BNPB reported increased activity at Sinabung on 24 August. Observers at the PVMBG Sinabung observation post noted a marked increase in seismicity, and counted 19 pyroclastic flows and 137 avalanches from the early morning until the late afternoon. Foggy conditions obscured visual observations of the activity through most of the day, although incandescent lava as far as 500 m SSE and 1 km ESE was noted in the morning, and a pyroclastic flow was seen traveling 3.5 km ESE at 1546. The lava dome had grown to a volume of 2.6 million cubic meters. There continued to be 2,592 families (9,319 people) displaced to nine shelters. Activity remained very high on 25 August; pyroclastic flows continuously descended the flanks, traveling as far as 2.5 km E and SE, and 84 avalanches occurred during the first part of the day.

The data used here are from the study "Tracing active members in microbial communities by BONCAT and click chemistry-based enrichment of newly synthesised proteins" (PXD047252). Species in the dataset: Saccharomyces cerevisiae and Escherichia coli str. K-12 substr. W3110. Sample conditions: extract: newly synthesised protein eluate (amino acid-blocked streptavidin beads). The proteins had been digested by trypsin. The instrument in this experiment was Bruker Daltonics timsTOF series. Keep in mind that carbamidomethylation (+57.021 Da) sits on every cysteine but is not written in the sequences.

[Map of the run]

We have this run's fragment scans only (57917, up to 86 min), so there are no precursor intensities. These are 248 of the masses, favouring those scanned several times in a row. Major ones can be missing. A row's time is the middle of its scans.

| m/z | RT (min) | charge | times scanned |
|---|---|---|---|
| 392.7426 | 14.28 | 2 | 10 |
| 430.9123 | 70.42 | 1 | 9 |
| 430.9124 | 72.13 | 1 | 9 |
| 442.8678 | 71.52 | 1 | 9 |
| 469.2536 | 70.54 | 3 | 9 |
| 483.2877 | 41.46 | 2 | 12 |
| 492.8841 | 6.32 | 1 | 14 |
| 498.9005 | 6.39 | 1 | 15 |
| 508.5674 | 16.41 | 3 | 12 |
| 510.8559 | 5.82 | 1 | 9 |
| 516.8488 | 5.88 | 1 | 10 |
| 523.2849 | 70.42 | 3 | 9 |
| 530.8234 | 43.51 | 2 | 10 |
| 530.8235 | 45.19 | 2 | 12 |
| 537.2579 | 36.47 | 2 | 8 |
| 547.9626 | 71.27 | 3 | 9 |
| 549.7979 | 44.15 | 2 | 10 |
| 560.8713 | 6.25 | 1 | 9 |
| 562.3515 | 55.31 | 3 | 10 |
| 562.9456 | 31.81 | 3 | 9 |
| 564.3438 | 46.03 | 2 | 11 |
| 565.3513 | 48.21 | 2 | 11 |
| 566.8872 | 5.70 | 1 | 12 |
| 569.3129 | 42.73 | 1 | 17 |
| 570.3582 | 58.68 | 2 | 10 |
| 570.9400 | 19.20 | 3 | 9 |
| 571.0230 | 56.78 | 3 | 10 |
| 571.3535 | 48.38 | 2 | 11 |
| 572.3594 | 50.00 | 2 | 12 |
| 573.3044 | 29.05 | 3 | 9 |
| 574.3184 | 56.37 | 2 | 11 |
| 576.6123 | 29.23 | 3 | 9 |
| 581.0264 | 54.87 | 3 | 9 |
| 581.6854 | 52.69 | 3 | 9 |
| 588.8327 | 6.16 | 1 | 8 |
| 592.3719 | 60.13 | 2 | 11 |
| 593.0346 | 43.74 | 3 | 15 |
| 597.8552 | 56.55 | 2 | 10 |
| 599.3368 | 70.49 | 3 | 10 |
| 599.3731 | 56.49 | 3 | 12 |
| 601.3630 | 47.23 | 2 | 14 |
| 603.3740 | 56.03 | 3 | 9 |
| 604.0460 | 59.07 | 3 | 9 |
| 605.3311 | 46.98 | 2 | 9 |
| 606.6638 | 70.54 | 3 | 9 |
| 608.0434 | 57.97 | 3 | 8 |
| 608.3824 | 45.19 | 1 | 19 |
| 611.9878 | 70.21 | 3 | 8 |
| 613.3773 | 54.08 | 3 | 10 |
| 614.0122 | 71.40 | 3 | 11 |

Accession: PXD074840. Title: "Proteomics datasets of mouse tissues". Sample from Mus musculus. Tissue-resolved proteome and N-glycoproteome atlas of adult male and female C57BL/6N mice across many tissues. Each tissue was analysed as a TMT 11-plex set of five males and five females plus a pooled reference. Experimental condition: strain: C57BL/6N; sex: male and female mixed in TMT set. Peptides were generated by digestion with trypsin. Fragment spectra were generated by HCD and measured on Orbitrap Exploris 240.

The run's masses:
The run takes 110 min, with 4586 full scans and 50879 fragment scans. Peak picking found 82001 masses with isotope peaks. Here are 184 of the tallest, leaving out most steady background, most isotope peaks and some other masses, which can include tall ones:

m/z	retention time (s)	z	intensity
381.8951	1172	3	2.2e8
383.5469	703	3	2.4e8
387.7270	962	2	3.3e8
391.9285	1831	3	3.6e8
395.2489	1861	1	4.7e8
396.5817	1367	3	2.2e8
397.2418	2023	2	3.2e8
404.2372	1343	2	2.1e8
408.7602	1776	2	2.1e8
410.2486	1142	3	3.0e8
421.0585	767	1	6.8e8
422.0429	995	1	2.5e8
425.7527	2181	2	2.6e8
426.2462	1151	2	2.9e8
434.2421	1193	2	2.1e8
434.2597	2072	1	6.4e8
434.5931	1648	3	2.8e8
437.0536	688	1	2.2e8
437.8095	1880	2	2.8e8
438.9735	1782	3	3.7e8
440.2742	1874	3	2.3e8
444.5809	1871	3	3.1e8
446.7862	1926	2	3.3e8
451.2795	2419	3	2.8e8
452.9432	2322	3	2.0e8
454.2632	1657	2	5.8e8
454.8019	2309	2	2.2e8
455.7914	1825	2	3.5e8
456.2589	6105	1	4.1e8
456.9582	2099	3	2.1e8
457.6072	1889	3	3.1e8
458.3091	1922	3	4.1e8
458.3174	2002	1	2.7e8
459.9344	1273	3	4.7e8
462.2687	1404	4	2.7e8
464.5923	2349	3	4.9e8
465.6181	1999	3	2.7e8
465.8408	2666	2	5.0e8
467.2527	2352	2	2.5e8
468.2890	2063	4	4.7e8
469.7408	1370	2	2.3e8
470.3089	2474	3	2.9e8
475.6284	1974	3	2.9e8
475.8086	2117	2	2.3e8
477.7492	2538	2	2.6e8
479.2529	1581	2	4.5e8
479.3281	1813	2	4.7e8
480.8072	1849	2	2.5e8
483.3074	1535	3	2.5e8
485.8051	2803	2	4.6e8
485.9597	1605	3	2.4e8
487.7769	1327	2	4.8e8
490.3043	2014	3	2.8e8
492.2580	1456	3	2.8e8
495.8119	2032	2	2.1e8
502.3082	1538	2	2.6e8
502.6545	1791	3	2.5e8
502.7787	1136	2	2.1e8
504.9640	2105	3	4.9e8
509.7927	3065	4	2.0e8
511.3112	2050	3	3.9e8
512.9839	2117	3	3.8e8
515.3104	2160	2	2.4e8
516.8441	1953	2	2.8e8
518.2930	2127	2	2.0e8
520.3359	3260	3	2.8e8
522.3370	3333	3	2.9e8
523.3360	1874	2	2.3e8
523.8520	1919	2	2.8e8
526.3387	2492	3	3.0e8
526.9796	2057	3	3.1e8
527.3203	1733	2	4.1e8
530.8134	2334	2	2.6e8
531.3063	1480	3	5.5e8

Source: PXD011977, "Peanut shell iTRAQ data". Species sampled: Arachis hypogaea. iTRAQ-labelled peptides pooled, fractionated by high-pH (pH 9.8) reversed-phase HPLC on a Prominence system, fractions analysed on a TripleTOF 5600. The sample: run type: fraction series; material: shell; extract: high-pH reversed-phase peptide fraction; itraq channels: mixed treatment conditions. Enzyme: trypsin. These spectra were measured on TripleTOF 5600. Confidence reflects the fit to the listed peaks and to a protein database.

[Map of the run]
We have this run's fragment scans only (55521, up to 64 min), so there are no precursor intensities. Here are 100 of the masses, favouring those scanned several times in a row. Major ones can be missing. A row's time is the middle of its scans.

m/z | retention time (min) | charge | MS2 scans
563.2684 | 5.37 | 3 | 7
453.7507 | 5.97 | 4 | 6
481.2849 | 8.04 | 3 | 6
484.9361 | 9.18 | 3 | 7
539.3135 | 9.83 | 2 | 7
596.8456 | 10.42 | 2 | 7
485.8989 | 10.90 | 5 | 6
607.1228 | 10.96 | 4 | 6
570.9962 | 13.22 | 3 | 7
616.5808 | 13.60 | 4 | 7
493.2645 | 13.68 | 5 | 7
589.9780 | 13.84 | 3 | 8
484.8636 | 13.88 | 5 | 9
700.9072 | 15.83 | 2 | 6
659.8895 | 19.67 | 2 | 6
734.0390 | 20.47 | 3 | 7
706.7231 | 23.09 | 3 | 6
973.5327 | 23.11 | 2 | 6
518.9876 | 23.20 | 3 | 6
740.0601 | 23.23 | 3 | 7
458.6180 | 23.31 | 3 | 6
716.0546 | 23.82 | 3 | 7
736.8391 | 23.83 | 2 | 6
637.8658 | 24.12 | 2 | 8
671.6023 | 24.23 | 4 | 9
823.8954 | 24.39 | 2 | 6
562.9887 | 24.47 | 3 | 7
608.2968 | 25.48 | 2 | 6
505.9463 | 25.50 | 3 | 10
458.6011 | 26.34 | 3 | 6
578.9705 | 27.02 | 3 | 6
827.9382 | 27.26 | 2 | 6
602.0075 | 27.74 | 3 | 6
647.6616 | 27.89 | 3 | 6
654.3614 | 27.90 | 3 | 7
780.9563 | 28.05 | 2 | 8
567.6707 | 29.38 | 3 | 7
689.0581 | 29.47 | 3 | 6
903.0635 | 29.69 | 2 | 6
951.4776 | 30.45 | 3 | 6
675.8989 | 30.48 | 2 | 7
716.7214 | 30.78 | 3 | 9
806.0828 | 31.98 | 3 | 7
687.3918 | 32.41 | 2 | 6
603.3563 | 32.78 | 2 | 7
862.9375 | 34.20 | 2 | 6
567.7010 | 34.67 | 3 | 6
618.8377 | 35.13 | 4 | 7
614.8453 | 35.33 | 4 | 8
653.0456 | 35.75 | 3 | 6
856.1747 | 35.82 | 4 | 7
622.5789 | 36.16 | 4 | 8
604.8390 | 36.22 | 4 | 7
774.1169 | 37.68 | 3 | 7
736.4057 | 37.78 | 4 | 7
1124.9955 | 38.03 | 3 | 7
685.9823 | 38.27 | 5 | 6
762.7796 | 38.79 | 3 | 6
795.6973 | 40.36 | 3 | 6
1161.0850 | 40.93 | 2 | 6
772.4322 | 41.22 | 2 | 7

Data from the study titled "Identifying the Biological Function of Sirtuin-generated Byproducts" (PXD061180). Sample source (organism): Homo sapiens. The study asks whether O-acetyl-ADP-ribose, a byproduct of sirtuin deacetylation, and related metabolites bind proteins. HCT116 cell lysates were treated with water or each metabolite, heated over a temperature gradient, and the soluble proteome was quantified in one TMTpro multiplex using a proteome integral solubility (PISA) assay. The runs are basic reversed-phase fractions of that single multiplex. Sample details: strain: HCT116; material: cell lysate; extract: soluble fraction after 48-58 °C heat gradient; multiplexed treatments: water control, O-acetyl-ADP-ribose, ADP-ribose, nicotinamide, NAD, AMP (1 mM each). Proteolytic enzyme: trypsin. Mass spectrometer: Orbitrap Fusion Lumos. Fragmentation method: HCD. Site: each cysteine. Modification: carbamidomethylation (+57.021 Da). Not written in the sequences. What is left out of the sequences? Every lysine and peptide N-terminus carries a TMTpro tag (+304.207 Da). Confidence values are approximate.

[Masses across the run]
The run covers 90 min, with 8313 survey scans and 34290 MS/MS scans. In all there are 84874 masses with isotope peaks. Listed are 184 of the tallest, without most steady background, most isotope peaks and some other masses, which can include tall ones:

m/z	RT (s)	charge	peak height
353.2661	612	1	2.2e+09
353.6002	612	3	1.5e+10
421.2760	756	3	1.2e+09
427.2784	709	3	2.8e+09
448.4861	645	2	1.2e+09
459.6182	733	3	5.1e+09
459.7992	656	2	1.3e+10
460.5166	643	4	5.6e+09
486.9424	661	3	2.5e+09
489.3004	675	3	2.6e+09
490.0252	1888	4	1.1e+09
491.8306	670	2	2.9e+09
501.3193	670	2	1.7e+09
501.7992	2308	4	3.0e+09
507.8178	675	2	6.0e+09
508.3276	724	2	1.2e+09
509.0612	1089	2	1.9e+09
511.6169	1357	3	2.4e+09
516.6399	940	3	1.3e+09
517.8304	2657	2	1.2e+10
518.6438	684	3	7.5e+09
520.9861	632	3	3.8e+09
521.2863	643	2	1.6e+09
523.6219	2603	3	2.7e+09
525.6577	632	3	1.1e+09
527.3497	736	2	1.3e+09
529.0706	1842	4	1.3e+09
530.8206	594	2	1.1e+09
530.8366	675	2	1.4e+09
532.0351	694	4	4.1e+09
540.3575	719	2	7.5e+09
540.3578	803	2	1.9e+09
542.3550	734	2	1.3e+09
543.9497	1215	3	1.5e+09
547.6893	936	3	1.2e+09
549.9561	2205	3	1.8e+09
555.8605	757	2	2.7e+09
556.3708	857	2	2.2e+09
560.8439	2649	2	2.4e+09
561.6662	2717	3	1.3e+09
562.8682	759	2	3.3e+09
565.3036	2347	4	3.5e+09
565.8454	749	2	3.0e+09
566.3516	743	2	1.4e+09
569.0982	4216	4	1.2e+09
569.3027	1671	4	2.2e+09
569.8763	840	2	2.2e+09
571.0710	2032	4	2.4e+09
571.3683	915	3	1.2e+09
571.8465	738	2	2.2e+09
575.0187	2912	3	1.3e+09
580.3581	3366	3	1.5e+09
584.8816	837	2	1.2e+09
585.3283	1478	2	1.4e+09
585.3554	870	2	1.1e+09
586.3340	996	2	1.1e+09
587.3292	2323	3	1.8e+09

Based on satellite images and model data, the Darwin VAAC reported that on 26 August ash plumes rose to an altitude of 6.1 km (20,000 ft) a.s.l. and drifted NW and NNE. On 29 August ash plumes reported by ground-based observers rose to an altitude of 4.6 km (15,000 ft) a.s.l. and drifted ENE. The next day an ash plume rose to an altitude of 5.2 km (17,000 ft) a.s.l. and drifted NW. The Alert Level remained at 4 (on a scale of 1-4), with an exclusion zone of 7 km from the volcano on the SSE sector, and 6 km in the ESE sector, and 4 km in the NNE sector.

Alert level of the Sinabung volcano : AWAS
On the date of 03/09/2016 at 17h 23, there was an eruption of hot clouds glowing with ash column rising to 3200 meters to 3500 meters moving to the east-southeast, with a light wind to the east . Amplitude: 120 mm, 358 seconds of tremor.

Source : GVP , Pvmbg Cvghm

Photo : Endro Lewa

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Showing 2 comments
  • Pamela Conley

    Has there ever been a time when a hurricane or tropical storm has halted volcanic activity because of the large amount of water being dropped? Just curious.

    • ADMIN

      No, to my knowledge, never. I would even say that an excess of water would be very damaging for the volcanic activity, the reaction between water and fire being explosive.